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The Lower Black Box is a deep,
narrow canyon of the San Rafael River located on the eastern
edge of the San Rafael Swell. This hike involves floating 3.7
miles down the river through the Lower Black Box, and then walking
back 2.6 miles along the eastern side of the gorge to the starting
point. The trip is an exciting one with a lot to see, but it
requires careful planning and it isnt suitable for everyone.
First, the trip through the Lower
Black Box shouldnt be attempted by anyone who doesnt
know how to swim. It is also important that everyone in the group
have an inflated inner tube to float through the long, deep pools.
I have done this trip with a small rubber raft, but I dont
recommend it. There are a number of places in the canyon where
scrambling is necessary to get around rock falls, and getting
a rubber raft across these obstacles is difficult.
Second, dont try to carry
anything more than your inner tube, a small floatable day pack,
and a walking stick when you go through the Black Box. Both of
your hands must be free when you are scrambling over the rock
falls and fighting your way through the canyon narrows. You should
include a 30-foot length of rope in your pack for emergency use
and for lowering down backpacks. As for clothing, shorts, a shirt,
and wettable boots are best. You will be walking over submerged
rocks much of the time, so be sure you have good footwear. Also,
forget about trying to keep your things dry. Everything you take
with you will be soaking wet when you finish with this trip.
Third, timing is important. Once
you enter the Black Box it is difficult to turn around. It isnt
the sort of place you want to get caught in after dark, so be
sure to allow plenty of time for the trip. The season is also
important. You dont want to do this trip unless the weather
is good, the temperature is warm, and there isnt too much
water in the canyon.
From the car parking area to the
San Rafael River and the Lower Black Box is only a 2.5 hour walk,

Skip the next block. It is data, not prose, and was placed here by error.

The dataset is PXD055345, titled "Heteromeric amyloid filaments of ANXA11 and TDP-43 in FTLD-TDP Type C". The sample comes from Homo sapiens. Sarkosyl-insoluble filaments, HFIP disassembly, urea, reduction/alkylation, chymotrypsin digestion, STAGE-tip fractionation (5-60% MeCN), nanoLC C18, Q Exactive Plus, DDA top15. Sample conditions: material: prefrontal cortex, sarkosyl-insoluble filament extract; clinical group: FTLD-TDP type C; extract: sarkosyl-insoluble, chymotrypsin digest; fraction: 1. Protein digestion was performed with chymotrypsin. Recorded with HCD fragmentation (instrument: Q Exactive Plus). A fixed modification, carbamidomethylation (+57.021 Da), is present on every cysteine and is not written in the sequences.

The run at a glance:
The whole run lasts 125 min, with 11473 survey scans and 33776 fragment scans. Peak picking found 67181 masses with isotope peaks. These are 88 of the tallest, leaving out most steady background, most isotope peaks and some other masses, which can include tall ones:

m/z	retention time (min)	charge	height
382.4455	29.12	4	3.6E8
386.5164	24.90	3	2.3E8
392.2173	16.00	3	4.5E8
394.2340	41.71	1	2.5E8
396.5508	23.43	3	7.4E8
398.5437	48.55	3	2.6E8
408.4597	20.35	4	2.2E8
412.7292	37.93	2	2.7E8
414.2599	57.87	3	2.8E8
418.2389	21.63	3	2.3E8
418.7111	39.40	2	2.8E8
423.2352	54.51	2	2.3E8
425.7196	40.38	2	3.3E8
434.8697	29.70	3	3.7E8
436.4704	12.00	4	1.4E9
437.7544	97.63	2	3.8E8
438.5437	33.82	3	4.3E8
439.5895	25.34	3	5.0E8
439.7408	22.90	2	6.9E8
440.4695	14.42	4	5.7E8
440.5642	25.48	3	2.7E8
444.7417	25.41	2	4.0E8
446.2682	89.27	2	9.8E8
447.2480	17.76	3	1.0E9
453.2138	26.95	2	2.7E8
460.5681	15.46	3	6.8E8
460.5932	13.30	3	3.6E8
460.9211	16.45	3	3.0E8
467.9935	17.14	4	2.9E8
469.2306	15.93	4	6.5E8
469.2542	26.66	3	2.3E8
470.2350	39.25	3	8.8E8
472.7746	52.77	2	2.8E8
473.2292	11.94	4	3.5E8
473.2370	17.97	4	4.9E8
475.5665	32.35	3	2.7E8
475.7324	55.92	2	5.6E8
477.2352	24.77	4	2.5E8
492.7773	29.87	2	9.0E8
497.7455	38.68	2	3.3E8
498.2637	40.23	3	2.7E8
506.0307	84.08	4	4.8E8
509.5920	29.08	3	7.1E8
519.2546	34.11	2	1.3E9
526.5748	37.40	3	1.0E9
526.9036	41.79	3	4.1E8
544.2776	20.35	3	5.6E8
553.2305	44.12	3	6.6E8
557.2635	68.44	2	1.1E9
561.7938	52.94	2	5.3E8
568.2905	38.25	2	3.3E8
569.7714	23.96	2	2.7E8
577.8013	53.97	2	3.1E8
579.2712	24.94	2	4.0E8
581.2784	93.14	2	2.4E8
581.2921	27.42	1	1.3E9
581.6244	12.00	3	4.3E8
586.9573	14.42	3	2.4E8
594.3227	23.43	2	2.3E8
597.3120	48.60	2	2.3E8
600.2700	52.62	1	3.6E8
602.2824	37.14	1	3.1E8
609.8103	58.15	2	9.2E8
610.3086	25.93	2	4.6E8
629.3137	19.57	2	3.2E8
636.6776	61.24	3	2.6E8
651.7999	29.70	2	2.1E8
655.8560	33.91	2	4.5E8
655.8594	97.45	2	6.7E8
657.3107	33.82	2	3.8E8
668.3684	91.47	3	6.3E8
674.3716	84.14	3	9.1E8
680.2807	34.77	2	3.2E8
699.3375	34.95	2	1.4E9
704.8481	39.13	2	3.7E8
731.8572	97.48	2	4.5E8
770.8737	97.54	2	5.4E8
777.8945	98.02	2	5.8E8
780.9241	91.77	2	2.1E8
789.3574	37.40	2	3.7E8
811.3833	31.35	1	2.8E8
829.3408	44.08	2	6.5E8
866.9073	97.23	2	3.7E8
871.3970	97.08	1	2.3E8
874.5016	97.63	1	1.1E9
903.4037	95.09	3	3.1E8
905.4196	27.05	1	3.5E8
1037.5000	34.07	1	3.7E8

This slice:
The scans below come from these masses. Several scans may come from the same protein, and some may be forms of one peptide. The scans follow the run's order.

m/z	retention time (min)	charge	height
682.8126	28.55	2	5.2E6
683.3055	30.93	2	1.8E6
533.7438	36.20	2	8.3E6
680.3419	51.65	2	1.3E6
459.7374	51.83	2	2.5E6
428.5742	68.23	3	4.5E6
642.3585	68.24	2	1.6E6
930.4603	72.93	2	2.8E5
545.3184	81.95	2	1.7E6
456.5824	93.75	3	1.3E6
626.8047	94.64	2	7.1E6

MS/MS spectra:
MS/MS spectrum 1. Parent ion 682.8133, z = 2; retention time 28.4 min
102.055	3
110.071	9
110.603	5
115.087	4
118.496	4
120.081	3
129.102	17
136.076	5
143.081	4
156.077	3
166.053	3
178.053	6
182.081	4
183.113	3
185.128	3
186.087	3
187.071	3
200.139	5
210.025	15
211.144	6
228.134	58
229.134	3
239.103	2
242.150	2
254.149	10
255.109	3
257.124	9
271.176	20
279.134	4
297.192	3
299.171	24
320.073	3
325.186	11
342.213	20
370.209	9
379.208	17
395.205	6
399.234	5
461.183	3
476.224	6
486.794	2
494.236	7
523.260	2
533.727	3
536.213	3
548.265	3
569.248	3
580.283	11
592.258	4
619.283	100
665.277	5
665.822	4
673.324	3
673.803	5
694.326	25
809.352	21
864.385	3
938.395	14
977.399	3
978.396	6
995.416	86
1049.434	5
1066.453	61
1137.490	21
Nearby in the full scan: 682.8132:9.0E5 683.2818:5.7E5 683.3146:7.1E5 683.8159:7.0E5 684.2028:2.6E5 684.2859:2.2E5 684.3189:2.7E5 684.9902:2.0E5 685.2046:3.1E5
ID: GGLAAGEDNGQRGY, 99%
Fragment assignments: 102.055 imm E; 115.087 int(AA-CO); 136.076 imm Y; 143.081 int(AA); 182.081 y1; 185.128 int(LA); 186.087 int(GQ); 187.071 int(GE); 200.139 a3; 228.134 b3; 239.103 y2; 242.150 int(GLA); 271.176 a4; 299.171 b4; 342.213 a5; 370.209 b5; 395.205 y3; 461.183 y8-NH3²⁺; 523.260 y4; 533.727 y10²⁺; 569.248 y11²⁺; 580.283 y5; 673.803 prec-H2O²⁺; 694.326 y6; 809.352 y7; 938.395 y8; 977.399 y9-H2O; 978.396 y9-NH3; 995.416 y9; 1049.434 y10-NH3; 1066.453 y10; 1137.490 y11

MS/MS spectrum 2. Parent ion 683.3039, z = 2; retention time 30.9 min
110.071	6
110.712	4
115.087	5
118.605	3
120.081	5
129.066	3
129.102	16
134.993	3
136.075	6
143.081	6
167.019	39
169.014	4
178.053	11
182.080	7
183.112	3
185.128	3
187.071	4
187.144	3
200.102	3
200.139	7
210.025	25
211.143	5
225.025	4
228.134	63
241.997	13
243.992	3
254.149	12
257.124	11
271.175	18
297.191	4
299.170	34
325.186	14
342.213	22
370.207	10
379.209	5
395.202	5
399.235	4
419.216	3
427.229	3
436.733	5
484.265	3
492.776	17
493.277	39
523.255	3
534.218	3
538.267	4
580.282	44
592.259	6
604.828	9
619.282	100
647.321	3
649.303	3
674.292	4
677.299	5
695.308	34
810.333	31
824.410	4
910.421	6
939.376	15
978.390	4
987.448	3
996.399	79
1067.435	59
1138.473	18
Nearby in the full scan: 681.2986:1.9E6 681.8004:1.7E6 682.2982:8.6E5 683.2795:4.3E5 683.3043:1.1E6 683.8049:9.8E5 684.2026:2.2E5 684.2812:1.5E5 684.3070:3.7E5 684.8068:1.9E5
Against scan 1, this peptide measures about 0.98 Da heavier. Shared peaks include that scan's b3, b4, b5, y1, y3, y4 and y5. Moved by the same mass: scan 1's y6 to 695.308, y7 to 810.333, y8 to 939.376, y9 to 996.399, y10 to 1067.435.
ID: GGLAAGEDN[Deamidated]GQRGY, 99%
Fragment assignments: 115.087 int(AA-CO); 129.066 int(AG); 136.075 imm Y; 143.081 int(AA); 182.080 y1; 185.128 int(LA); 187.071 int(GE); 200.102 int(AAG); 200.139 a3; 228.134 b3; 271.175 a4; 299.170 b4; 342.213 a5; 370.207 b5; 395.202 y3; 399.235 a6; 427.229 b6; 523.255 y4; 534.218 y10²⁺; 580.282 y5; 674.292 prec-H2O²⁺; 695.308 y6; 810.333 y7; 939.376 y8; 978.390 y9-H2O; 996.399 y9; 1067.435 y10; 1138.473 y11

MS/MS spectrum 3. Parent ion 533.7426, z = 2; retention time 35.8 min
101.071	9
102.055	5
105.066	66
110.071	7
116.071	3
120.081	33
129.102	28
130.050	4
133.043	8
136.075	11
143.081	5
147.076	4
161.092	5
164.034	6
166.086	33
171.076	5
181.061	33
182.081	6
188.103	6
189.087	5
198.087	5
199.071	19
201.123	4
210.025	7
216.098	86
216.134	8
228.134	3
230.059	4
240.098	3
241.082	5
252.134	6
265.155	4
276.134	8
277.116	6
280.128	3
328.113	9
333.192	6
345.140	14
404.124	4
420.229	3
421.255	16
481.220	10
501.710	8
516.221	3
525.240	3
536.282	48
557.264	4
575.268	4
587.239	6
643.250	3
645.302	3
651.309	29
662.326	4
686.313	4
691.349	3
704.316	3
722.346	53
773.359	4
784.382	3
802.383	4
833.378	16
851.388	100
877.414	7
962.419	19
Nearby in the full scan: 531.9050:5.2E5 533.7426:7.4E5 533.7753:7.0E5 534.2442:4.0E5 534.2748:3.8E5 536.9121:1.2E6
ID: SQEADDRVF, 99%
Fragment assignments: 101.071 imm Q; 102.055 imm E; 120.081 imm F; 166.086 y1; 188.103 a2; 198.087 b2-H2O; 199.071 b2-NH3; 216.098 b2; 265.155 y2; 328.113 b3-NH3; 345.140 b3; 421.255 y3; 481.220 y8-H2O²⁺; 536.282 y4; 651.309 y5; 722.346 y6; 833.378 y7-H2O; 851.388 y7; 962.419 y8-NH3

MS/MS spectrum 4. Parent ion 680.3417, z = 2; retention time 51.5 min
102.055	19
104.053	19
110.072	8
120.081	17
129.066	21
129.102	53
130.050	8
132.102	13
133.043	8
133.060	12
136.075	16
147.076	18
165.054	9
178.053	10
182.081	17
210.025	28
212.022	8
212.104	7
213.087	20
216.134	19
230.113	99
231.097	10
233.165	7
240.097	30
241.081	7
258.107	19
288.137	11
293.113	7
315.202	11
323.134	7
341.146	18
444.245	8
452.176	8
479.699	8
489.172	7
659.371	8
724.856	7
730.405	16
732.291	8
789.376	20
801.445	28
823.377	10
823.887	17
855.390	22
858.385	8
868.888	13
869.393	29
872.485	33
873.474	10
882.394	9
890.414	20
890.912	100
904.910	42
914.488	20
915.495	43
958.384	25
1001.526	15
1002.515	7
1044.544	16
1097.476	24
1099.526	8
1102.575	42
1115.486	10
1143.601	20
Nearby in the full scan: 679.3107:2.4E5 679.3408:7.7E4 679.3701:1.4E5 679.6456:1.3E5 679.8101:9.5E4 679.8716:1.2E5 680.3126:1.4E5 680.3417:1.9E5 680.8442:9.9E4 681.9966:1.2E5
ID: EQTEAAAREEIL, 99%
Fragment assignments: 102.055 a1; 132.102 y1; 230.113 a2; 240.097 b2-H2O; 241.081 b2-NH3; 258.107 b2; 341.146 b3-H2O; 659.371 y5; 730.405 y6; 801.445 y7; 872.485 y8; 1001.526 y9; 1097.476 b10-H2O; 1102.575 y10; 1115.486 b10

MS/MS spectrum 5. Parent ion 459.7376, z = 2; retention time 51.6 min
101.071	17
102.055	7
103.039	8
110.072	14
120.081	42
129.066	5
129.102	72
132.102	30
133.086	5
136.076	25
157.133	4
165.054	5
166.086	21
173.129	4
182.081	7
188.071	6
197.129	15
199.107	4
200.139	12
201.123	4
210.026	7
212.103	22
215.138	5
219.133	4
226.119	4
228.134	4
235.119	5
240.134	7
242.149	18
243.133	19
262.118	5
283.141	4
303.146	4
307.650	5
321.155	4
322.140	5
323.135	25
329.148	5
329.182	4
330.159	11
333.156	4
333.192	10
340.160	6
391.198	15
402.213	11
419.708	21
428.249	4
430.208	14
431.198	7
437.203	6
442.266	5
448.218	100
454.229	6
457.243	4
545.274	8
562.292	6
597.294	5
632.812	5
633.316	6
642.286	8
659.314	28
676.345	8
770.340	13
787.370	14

but since it is best to get an early start when you go through
the Box you should plan on going only as far as the river on
the first day. There are several good campsites on the river
just above the entrance to the Lower Black Box.
From the 2WD parking area just
continue walking east along the jeep road towards Swaseys Leap.
The road ends after 5.0 miles at a view point above the river
overlooking Swaseys Leap. If you have a 4WD vehicle you can shorten
the walk by driving another 2.5 miles down the road. In the past
it was possible to drive a 4WD vehicle all the way to the river,
but the area is now part of the Mexican Mountain Wilderness Study
Area and the last 2.5 miles of the road have been closed by the
From the view point at the end
of the road it is an easy fifteen-minute scramble down the last
280 feet to the river. The best route is down a small rock-filled
drainage on the north side of the view point. Once you reach
the river you will find a good campsite about a hundred yards
upstream near the tamarisk trees.
Swaseys Leap is the name given
to the narrowest part of the canyon just below the overlook point.
According to local legend a cowboy named Sid Swasey once won
a bet from his brother, Joe, by jumping the ten-foot gap on his
horse. A few years later, probably just after the turn of the
century, two sheep ranchers named Paul Hanson and Hyrum Seeley
built a log bridge across Swaseys Leap for the purpose of getting
their sheep across the flooded river. Amazingly, a few logs of